Supersizing the Last Supper

I haven’t had much chance to think about art over the past two days – which is ironic, because I’m busy prepping for an online course in contemporary art. Instead of thinking about Jeff Koons and Damien Hirst, though, I’ve been battling with my computer over technology/formatting issues for my recorded lectures. Bah.

Anyhow, today two friends sent me variants of the same article (see here and here), and I welcomed the distraction (thanks, Kiersten and Rachsticle!). The articles discuss an unusual study which revolves around the food portions, particularly those in depictions of the Last Supper. Two brothers, Brian and Craig Wansink, analyzed and compared Last Supper scenes over the course of 1,000 years (including one of my favorite paintings, Last Supper by Tintoretto (1592-94, shown above)). The researchers used the heads of the figures as a basis for comparison, and then measured the size of plates and entrees accordingly. As a result, it was discovered that the portions for meals increased gradually over 1,000 years: entrees increased by 70% and bread grew by 23%. Incidentally, the size of plates also grew by 65.6%.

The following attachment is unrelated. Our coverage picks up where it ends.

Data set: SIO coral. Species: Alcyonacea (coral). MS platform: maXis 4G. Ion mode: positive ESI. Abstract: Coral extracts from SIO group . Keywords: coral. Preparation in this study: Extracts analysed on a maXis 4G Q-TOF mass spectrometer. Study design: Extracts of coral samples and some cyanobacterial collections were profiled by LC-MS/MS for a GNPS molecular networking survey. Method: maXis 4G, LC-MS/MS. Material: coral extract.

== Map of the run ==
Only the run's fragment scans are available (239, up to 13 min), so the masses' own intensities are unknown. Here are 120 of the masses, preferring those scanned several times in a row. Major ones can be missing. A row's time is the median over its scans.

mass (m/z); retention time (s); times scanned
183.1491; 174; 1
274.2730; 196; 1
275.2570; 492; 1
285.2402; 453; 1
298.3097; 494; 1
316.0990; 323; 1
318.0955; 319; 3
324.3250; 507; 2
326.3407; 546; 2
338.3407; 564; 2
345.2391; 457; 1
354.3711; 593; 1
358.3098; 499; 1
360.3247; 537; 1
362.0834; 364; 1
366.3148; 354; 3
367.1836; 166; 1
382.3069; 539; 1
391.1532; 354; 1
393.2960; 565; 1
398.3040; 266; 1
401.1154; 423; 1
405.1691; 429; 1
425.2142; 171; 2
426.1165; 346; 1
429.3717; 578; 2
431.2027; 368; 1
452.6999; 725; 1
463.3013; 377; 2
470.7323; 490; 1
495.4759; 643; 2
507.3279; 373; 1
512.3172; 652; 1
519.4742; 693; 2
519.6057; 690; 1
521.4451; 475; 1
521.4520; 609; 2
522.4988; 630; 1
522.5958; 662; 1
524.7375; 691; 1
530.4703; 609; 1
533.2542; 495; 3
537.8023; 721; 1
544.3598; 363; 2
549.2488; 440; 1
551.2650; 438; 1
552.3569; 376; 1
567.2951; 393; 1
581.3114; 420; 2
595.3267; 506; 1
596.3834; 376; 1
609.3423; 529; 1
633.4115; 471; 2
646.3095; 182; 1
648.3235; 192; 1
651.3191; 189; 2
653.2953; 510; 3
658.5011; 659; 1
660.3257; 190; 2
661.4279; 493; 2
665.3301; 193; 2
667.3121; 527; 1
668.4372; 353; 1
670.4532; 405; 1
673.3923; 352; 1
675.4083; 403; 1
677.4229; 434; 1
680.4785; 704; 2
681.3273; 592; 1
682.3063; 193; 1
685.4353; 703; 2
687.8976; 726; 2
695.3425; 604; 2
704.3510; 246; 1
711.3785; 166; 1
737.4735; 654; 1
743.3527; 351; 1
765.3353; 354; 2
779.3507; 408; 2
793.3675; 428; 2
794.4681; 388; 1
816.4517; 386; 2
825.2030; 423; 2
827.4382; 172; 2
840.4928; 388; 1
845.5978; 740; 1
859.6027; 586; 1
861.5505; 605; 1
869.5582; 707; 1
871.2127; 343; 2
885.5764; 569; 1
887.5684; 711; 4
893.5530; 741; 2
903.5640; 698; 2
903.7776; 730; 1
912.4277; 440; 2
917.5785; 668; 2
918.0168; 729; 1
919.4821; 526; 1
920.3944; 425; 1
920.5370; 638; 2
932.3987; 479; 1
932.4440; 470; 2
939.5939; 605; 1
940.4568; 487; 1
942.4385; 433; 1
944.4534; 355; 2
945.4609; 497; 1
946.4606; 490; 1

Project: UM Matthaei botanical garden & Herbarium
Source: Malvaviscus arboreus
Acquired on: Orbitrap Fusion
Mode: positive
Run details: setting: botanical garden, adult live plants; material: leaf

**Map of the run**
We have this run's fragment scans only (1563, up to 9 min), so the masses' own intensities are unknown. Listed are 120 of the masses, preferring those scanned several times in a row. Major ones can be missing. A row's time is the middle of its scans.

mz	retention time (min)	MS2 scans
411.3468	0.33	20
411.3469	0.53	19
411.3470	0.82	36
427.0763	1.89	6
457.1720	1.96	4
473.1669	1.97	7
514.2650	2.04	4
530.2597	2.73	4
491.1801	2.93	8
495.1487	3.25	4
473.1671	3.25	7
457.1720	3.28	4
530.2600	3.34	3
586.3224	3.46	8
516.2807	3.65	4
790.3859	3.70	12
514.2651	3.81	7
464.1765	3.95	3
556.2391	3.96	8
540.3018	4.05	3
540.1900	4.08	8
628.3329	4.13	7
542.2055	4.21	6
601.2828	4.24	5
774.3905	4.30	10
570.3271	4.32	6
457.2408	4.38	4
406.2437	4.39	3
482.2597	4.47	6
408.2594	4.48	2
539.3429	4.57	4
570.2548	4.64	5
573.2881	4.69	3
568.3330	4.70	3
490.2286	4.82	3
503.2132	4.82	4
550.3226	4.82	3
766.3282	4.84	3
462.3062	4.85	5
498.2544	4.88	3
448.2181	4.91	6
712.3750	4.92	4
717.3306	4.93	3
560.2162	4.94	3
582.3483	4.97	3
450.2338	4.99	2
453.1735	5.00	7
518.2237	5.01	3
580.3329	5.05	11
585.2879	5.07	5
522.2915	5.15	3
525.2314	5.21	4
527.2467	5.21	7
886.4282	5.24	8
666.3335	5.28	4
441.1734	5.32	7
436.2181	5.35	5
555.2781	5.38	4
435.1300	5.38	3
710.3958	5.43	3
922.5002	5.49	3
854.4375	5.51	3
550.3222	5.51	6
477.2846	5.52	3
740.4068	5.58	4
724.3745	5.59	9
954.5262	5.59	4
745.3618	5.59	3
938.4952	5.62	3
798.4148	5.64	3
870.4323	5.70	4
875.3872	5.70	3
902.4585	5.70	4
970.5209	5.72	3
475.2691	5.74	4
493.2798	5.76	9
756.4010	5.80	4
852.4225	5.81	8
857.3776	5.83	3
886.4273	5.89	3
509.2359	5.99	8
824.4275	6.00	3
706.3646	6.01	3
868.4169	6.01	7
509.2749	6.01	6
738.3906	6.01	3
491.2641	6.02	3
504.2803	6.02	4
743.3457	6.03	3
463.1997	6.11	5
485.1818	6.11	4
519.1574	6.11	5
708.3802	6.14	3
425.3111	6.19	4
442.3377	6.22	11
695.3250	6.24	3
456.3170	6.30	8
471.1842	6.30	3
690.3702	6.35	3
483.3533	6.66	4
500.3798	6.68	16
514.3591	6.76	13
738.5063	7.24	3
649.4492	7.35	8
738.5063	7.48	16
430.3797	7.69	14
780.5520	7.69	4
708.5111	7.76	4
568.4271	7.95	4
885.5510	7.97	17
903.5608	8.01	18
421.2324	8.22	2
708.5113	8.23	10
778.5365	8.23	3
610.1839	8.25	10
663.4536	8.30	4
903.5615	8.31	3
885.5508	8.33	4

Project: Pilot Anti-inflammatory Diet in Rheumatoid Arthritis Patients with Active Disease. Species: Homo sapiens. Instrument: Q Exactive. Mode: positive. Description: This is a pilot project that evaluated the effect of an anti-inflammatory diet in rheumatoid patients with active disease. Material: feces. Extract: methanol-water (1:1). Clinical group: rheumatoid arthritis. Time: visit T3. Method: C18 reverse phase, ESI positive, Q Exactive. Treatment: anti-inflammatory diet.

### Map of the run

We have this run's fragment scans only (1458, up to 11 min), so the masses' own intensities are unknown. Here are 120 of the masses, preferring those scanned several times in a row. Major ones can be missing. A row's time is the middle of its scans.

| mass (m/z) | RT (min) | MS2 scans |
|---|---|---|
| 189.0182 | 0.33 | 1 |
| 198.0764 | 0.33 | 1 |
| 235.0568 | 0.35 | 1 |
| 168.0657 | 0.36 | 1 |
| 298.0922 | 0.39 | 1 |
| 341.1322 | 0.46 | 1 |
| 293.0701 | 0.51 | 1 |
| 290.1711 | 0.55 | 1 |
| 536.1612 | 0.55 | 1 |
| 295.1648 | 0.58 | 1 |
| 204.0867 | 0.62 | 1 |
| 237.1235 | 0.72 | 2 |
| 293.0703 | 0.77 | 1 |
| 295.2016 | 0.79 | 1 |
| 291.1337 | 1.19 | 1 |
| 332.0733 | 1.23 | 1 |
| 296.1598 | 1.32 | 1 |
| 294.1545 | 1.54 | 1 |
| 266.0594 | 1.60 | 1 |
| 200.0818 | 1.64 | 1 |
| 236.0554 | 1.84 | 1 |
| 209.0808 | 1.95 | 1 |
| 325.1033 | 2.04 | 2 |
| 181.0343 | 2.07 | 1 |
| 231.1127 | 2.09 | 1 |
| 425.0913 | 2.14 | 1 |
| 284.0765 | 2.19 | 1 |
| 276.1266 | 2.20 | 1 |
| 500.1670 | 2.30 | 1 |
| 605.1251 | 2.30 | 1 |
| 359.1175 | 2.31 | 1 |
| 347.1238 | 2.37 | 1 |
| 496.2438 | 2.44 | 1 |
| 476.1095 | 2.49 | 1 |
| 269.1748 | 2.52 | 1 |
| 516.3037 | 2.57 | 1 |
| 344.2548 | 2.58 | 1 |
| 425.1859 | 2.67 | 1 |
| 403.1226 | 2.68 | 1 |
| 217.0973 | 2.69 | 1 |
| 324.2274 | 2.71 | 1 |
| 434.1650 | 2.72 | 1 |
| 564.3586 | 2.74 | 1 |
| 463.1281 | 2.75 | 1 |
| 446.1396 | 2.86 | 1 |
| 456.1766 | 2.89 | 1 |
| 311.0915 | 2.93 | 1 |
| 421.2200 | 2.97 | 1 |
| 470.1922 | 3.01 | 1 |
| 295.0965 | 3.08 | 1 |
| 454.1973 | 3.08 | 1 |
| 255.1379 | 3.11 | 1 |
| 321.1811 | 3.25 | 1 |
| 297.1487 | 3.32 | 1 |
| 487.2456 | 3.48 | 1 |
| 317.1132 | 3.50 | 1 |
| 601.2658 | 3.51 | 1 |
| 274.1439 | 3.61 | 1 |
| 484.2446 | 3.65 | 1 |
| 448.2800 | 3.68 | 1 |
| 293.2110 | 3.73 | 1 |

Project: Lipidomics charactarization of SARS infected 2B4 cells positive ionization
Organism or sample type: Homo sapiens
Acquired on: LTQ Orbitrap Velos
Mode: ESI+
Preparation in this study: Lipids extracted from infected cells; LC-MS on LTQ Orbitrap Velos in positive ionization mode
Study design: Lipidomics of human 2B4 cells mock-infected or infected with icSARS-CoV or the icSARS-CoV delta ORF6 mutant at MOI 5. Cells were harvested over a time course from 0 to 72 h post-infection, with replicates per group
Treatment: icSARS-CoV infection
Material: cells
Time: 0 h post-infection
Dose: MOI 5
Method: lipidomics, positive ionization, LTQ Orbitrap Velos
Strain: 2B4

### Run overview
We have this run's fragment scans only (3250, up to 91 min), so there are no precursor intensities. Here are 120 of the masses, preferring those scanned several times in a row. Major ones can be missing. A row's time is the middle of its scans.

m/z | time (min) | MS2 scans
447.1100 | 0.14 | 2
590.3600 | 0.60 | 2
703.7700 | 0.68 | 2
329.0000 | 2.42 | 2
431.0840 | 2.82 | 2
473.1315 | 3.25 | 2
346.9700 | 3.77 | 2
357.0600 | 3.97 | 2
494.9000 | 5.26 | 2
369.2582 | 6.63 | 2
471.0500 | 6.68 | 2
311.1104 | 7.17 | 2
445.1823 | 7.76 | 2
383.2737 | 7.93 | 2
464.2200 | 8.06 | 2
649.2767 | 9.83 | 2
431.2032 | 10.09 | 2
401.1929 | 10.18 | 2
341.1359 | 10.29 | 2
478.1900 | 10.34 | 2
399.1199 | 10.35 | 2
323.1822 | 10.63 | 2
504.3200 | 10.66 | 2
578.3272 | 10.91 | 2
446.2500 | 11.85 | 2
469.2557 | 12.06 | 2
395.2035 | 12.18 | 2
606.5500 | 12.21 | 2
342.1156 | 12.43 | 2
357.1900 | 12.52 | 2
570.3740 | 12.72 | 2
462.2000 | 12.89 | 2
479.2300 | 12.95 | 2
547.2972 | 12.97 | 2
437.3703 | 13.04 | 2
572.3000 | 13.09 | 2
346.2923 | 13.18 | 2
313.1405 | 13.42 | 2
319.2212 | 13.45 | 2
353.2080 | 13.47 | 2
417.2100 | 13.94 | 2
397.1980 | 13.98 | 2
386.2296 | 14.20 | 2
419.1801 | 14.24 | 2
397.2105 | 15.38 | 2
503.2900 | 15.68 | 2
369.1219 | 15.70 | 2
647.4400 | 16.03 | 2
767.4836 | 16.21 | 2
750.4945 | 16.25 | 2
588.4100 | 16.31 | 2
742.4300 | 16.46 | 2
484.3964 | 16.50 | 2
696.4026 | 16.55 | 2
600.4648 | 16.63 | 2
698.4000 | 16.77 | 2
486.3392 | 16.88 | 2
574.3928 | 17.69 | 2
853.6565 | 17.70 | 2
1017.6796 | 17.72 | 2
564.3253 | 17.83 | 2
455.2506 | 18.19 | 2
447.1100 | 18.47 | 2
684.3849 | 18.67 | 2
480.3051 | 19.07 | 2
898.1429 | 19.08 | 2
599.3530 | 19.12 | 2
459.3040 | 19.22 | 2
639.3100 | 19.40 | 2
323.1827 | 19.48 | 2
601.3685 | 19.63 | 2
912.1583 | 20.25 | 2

Pretty interesting stuff. It looks like industrial farming and fast food chains are not solely responsible for the size of today’s food portions. Instead, portions seem to be a product of history. And hooray that art could help with the research for this project! Once again, art comes to the rescue!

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This blog focuses on making Western art history accessible and interesting to all types of audiences: art historians, students, and anyone else who is curious about art. Alberti’s Window is maintained by Monica Bowen, an art historian and professor.